// last element in the array is returned.
Array.prototype.or = function() {
  for(var i = 0, len = this.length - 1; i < len && !this[i]; i++);
  return this[i];
};

Here are two examples of using a series of AND (&&) operators and then doing the same thing with the Array’s new and() function to produce the same result:

// Both will show null:
alert(true && 3.14 && null && "false" && 0 && window);
alert([true, 3.14, null, "false", 0, window].and());

// Both will show "Chris West":
alert(Math.PI && alert && true && /regexp/ && {key:"value"} && "Chris West");
alert([Math.PI, alert, true, /regexp/, {key:"value"}, "Chris West"].and());

Here are two examples of using a series of OR (||) operators and then doing the same thing with the Array’s new or() function to produce the same result:

// Both will show 3.14:
alert(0 || null || 3.14 || true || "false" || undefined || window);
alert([0, null, 3.14, true, "false", undefined, window].or());

// Both will show 0:
alert(undefined || null || false || 0);
alert([undefined, null, false, 0].or());

As you can see, this function approach could prove useful in cases where you have a variable amount of values stored in an array that you need to test out. The main difference to note is the fact that when using the logical operators instead of the array of values, you know that only the things that need to be executed are executed. Look at the following example to see what I mean:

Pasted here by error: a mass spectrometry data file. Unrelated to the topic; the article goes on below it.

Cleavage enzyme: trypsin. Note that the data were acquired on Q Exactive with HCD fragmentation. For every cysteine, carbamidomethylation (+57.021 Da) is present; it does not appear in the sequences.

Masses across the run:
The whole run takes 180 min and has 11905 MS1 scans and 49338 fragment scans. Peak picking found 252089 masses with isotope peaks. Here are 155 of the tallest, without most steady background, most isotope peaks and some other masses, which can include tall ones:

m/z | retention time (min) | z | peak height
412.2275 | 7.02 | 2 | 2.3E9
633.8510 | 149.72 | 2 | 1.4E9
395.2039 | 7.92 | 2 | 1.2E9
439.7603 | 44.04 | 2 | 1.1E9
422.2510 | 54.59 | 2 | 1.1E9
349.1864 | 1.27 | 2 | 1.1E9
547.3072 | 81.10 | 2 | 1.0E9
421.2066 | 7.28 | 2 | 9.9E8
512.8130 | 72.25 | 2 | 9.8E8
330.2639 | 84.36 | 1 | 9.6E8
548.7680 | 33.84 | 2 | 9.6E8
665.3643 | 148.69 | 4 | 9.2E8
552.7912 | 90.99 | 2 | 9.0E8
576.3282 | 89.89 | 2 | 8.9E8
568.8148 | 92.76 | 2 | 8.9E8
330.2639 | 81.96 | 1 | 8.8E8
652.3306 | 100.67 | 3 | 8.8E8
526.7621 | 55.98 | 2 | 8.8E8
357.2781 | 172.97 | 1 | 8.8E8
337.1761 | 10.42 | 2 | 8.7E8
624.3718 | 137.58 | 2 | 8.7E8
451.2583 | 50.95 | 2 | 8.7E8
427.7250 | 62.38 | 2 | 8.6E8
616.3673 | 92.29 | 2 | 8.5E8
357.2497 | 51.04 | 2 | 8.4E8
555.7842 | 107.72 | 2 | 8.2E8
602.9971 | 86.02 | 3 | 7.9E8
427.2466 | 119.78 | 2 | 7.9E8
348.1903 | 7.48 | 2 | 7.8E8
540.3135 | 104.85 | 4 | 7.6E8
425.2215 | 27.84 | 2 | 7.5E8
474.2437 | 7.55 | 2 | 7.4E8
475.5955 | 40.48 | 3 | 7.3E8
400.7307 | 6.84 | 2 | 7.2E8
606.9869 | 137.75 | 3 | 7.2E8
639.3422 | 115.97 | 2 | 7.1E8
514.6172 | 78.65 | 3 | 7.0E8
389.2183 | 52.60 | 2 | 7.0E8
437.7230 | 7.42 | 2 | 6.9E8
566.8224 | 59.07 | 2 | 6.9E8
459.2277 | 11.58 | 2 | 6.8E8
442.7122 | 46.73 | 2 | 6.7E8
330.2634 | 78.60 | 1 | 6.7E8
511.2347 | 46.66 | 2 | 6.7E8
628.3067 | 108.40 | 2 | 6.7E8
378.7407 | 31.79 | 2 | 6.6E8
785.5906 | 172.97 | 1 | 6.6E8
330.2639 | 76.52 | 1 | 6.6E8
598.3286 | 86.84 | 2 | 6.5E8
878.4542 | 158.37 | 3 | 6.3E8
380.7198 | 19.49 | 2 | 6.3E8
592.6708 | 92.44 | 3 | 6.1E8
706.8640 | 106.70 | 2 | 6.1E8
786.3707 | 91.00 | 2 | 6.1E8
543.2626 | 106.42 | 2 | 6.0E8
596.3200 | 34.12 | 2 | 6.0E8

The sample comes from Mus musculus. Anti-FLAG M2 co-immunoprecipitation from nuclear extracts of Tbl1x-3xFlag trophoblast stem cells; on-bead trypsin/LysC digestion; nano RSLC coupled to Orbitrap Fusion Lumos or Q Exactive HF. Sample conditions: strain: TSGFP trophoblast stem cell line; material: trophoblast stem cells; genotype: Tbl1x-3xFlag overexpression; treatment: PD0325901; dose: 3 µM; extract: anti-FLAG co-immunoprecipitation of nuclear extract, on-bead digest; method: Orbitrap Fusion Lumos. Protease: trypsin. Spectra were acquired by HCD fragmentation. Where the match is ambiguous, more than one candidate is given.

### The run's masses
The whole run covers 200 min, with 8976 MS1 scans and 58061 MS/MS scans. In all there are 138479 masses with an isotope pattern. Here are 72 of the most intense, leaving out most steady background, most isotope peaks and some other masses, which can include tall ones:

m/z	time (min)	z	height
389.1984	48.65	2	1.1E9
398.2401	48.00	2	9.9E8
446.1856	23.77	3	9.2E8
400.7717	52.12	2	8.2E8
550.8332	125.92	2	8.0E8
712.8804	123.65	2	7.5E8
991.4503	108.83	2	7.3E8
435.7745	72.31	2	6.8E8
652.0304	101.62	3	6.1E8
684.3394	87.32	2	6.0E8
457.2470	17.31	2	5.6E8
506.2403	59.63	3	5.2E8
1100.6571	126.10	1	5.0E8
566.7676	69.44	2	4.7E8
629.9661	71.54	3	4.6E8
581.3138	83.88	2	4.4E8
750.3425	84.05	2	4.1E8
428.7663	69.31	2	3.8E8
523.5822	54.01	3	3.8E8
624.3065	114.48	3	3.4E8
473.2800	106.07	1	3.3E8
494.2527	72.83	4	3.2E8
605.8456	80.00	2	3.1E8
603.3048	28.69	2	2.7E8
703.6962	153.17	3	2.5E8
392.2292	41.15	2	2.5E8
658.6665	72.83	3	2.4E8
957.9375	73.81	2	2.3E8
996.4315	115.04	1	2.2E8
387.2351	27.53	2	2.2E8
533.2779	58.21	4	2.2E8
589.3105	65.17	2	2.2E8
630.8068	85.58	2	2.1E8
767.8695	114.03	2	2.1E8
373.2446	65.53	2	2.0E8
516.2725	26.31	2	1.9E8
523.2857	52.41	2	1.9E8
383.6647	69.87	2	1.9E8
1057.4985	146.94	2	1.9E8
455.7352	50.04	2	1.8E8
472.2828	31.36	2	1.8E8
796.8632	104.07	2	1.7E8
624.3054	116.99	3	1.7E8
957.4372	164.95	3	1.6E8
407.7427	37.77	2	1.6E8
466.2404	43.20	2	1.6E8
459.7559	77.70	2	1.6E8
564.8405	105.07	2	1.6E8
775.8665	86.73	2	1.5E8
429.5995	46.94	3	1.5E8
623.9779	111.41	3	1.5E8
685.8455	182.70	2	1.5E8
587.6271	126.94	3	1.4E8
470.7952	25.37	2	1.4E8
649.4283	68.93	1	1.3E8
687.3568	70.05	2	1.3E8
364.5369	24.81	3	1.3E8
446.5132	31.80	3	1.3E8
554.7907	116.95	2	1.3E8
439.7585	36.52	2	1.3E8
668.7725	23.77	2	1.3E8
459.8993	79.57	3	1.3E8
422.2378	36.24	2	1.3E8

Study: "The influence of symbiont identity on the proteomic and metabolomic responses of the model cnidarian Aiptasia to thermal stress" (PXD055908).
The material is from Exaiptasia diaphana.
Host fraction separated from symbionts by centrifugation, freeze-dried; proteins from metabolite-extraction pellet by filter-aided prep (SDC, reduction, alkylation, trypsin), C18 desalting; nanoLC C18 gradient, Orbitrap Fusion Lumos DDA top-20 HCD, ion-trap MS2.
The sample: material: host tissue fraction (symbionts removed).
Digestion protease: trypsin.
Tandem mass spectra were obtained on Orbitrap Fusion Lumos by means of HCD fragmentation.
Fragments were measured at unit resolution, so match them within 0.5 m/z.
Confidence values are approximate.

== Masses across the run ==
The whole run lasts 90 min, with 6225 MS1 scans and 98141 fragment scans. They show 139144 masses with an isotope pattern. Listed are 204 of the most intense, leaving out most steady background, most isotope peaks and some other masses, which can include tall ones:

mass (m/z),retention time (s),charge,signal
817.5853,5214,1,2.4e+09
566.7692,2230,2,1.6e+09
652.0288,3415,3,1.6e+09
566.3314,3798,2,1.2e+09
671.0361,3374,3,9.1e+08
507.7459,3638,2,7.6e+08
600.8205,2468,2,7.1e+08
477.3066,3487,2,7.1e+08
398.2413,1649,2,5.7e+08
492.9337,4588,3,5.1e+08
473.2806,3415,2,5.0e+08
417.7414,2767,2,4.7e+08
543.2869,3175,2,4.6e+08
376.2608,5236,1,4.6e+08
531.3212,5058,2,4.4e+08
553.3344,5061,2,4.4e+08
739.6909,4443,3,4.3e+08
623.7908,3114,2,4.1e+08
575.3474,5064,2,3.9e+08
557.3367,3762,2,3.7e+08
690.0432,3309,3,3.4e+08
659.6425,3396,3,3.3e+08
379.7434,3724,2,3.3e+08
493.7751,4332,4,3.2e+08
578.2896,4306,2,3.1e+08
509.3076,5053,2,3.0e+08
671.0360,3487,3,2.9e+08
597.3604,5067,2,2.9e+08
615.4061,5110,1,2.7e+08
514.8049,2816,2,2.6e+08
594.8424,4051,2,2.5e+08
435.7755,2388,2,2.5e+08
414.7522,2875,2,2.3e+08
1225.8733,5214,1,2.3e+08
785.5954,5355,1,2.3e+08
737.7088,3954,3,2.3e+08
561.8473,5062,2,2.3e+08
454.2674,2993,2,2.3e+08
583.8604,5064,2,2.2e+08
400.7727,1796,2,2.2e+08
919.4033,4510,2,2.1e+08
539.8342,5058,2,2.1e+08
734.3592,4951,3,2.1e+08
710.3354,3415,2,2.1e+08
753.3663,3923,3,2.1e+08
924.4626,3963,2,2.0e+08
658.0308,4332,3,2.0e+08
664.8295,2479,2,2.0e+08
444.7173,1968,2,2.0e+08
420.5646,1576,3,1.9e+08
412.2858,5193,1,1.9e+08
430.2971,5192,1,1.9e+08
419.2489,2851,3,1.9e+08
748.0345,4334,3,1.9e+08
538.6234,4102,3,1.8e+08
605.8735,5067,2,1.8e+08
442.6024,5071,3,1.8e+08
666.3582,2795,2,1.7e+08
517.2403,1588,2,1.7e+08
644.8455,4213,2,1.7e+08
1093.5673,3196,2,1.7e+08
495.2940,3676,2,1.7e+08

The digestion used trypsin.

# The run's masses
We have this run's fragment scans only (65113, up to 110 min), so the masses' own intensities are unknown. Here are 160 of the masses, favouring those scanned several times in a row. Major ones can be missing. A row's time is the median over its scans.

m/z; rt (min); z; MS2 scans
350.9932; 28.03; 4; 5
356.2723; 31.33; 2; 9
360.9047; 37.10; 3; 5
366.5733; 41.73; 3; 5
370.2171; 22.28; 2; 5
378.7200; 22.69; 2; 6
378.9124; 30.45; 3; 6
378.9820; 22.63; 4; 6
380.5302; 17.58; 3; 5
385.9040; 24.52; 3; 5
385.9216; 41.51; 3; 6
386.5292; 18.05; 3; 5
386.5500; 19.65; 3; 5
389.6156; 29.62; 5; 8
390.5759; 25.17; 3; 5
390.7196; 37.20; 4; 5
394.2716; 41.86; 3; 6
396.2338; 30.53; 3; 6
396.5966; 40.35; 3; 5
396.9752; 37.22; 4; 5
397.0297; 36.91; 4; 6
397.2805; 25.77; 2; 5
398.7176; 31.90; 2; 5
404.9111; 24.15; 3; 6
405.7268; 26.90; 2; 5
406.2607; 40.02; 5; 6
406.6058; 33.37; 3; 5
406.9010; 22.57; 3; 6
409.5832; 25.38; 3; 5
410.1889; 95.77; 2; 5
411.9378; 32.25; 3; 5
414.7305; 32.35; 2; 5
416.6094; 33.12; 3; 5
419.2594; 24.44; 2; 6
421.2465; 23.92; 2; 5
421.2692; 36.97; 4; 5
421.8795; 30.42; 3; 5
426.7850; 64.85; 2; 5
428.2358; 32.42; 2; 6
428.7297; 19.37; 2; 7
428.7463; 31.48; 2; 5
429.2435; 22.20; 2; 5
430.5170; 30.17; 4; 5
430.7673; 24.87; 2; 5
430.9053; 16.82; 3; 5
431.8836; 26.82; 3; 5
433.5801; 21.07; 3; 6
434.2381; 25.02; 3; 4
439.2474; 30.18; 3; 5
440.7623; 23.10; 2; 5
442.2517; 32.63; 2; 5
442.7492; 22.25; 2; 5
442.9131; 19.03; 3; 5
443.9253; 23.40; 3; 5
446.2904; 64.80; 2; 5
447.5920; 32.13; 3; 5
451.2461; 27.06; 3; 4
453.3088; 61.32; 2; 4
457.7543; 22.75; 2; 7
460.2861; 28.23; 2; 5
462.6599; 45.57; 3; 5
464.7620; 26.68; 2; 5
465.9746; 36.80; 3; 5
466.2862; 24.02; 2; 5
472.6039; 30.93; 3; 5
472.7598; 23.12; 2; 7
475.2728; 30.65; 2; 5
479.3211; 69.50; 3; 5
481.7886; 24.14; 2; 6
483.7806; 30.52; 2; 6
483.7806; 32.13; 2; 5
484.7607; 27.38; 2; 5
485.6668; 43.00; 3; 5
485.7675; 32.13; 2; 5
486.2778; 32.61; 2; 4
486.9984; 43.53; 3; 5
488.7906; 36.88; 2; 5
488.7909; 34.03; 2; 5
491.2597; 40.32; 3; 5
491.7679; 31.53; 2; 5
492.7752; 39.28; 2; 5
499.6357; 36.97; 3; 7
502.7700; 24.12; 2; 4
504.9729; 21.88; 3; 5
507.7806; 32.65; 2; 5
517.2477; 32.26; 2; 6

var obj = {key : "value"};

// Shows undefined:
alert(obj && obj.key && obj.key.length && obj.key2 && obj.key2.length);

// Results in an error because obj.key2 is undefined and thus doesn't have a length property.
alert([obj, obj.key, obj.key.length, obj.key2, obj.key2.length].and());

The beauty of the AND and OR operators is the fact that they are short-circuit operators. In other words, each part of the expression is executed from left-to-right until the answer can clearly be determined from the values that are found. For my example, since obj.key2 doesn’t exist, there is no reason to go any further to evaluate the expression full of &&’s. On the other hand, when we put all of the values in the array, these values are immediately evaluated. Therefore, since obj.key2 is undefined and undefined can’t have any properties, an error occurs and prevents the construction of the array. For this reason, these prototypal functions are very similar to using the logical operators but don’t always produce the same results because of how the statements execute.